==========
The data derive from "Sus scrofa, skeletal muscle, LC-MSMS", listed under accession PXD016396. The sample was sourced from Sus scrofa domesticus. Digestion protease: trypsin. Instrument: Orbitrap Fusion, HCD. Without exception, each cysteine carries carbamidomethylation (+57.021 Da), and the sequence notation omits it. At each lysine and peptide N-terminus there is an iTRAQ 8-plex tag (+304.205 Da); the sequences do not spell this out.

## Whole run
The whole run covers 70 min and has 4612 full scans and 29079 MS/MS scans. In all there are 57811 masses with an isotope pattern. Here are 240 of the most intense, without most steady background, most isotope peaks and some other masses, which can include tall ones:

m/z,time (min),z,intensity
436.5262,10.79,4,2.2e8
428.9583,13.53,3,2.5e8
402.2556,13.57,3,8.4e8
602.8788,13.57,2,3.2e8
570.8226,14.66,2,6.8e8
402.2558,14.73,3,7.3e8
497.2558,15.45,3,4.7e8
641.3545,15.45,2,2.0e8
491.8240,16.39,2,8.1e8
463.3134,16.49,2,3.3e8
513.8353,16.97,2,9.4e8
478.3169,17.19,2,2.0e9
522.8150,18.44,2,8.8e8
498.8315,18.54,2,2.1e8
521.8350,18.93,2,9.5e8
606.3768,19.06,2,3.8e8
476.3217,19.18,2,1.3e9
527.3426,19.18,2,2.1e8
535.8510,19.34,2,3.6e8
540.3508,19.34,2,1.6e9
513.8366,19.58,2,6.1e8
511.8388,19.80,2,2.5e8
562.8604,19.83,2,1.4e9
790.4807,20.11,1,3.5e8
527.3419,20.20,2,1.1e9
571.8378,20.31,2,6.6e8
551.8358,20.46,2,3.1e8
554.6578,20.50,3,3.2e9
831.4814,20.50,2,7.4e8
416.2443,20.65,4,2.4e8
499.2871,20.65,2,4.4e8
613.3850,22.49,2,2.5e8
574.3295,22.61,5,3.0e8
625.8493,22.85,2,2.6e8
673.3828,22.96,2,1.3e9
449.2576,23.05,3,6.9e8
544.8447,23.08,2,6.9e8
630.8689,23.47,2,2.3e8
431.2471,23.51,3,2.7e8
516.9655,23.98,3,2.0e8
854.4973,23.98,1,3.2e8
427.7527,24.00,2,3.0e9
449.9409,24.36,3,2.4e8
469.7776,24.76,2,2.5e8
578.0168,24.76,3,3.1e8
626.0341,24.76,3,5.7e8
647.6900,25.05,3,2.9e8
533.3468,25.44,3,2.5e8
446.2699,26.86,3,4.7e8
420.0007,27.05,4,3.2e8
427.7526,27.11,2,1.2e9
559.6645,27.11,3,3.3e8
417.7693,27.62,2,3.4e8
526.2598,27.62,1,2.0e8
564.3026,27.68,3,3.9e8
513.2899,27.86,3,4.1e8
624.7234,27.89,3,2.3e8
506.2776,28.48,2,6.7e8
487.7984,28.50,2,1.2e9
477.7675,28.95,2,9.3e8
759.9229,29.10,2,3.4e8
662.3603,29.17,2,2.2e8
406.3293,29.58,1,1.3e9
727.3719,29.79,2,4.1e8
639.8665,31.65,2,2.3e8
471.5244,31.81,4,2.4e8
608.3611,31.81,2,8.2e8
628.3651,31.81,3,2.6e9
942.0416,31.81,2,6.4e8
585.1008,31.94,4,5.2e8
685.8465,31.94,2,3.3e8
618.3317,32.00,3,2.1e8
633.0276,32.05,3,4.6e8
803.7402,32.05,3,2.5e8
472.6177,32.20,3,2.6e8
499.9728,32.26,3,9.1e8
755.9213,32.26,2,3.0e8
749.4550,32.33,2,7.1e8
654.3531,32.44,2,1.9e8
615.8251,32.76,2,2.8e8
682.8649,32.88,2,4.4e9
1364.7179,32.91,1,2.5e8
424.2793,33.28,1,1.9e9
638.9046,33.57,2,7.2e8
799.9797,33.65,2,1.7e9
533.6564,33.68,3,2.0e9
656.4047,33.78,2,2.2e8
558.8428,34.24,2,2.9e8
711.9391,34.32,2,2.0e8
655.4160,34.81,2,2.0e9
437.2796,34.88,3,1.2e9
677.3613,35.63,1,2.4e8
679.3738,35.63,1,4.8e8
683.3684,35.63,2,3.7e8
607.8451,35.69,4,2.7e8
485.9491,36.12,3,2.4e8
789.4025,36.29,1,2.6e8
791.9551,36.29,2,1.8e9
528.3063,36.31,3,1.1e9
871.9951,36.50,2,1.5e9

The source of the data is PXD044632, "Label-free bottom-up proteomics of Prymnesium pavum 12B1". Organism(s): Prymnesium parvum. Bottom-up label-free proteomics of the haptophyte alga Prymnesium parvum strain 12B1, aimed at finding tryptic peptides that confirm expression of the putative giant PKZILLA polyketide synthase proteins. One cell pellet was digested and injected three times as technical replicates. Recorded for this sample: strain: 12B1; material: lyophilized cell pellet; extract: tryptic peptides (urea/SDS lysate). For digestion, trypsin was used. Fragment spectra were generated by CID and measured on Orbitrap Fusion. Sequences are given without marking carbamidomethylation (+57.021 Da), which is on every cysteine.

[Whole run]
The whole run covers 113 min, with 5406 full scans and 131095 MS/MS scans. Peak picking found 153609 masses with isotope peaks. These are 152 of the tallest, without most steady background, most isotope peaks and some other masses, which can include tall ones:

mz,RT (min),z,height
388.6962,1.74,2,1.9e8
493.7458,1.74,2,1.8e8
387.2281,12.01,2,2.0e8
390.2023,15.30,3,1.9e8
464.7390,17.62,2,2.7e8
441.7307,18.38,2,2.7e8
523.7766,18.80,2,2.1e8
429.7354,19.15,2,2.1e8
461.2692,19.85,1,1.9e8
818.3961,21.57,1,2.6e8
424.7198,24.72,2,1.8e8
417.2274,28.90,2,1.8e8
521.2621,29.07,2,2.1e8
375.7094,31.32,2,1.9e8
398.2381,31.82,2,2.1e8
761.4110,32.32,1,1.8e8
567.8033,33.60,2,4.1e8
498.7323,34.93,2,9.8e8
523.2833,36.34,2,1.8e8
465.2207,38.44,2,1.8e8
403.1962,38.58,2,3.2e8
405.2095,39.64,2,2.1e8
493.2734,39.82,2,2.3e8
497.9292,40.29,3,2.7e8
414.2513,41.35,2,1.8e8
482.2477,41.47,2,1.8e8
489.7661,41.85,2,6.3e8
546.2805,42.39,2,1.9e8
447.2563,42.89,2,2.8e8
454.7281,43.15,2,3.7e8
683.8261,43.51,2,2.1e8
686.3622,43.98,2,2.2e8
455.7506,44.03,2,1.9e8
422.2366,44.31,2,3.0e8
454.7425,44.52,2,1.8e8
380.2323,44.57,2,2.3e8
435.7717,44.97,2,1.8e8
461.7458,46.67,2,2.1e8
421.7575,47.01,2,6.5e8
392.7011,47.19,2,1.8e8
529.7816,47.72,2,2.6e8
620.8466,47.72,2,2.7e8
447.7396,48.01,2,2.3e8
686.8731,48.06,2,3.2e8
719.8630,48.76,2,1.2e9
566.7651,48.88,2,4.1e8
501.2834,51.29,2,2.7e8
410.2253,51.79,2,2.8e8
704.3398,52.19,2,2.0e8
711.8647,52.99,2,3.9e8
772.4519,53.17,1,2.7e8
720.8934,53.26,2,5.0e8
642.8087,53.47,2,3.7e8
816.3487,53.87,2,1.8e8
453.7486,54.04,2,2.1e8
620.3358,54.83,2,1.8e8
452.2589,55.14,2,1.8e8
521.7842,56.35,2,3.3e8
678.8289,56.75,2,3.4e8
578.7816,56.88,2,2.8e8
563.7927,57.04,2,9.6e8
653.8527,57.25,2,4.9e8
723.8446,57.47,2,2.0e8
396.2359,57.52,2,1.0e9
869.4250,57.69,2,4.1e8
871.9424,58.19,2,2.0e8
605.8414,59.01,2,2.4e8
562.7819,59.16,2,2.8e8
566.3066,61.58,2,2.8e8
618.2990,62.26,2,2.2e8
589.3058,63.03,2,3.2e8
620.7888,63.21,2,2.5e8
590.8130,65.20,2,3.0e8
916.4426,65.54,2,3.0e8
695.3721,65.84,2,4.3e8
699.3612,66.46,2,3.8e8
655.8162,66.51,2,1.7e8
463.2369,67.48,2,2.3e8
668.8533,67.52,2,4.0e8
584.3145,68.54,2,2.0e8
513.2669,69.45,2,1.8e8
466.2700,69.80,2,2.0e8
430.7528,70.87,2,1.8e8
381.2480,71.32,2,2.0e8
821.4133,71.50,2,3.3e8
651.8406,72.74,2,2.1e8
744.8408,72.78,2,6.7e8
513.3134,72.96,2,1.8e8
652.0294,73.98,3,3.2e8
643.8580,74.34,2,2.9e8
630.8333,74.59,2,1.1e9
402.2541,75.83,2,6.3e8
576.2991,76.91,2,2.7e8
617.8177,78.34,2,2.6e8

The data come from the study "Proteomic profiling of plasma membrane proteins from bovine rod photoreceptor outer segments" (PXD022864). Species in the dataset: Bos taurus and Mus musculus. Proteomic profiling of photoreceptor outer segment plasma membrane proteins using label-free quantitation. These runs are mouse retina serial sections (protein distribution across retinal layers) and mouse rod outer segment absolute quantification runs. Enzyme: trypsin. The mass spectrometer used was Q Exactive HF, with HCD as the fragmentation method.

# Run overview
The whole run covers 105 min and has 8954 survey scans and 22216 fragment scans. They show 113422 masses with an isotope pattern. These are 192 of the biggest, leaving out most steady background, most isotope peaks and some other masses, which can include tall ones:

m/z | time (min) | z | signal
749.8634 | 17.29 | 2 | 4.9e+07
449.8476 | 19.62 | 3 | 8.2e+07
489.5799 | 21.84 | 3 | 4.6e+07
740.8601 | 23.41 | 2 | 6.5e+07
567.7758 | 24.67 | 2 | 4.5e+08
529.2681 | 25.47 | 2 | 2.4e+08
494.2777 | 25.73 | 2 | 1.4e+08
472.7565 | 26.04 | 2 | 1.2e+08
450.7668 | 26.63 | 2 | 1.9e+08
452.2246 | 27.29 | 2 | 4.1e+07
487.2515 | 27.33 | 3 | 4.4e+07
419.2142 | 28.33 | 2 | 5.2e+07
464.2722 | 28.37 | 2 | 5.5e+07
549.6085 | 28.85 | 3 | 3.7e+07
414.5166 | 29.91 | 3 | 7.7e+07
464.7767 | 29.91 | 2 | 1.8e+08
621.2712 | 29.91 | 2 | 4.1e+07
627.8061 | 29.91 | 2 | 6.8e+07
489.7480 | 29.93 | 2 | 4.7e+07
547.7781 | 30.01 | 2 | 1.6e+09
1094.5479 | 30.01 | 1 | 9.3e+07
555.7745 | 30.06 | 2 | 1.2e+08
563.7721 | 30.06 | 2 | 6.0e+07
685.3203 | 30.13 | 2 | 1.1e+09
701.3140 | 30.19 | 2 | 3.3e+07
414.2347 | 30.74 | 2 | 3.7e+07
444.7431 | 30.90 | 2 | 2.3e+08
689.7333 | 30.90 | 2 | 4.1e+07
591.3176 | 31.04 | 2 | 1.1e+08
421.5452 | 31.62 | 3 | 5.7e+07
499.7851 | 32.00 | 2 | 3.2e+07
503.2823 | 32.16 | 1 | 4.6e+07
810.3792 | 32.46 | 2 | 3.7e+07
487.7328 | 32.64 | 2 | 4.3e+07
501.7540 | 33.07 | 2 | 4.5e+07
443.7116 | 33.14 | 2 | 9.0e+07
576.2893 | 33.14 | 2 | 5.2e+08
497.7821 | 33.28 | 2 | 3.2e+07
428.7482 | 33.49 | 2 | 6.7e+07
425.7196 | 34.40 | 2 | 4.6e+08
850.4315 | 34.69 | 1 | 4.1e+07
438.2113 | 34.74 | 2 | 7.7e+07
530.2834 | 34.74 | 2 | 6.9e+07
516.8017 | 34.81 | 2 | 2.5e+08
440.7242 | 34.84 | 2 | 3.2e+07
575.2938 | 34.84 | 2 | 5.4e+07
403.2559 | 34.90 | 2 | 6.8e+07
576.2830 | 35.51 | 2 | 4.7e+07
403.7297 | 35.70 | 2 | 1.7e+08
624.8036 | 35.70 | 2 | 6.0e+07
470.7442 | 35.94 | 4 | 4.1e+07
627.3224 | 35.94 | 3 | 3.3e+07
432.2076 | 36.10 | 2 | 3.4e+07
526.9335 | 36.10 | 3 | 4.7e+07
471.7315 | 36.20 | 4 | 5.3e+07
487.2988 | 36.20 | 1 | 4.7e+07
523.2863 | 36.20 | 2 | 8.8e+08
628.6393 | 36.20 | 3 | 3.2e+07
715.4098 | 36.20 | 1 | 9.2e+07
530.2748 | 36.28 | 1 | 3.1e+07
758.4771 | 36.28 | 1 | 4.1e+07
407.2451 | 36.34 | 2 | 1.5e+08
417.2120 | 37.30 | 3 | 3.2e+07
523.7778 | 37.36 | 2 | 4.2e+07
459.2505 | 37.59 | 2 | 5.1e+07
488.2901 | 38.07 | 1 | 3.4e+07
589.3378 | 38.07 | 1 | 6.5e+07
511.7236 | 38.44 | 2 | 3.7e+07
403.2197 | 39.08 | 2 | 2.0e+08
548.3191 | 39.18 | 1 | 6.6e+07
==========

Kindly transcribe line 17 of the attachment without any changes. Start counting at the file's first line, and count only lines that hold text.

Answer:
522.8150,18.44,2,8.8e8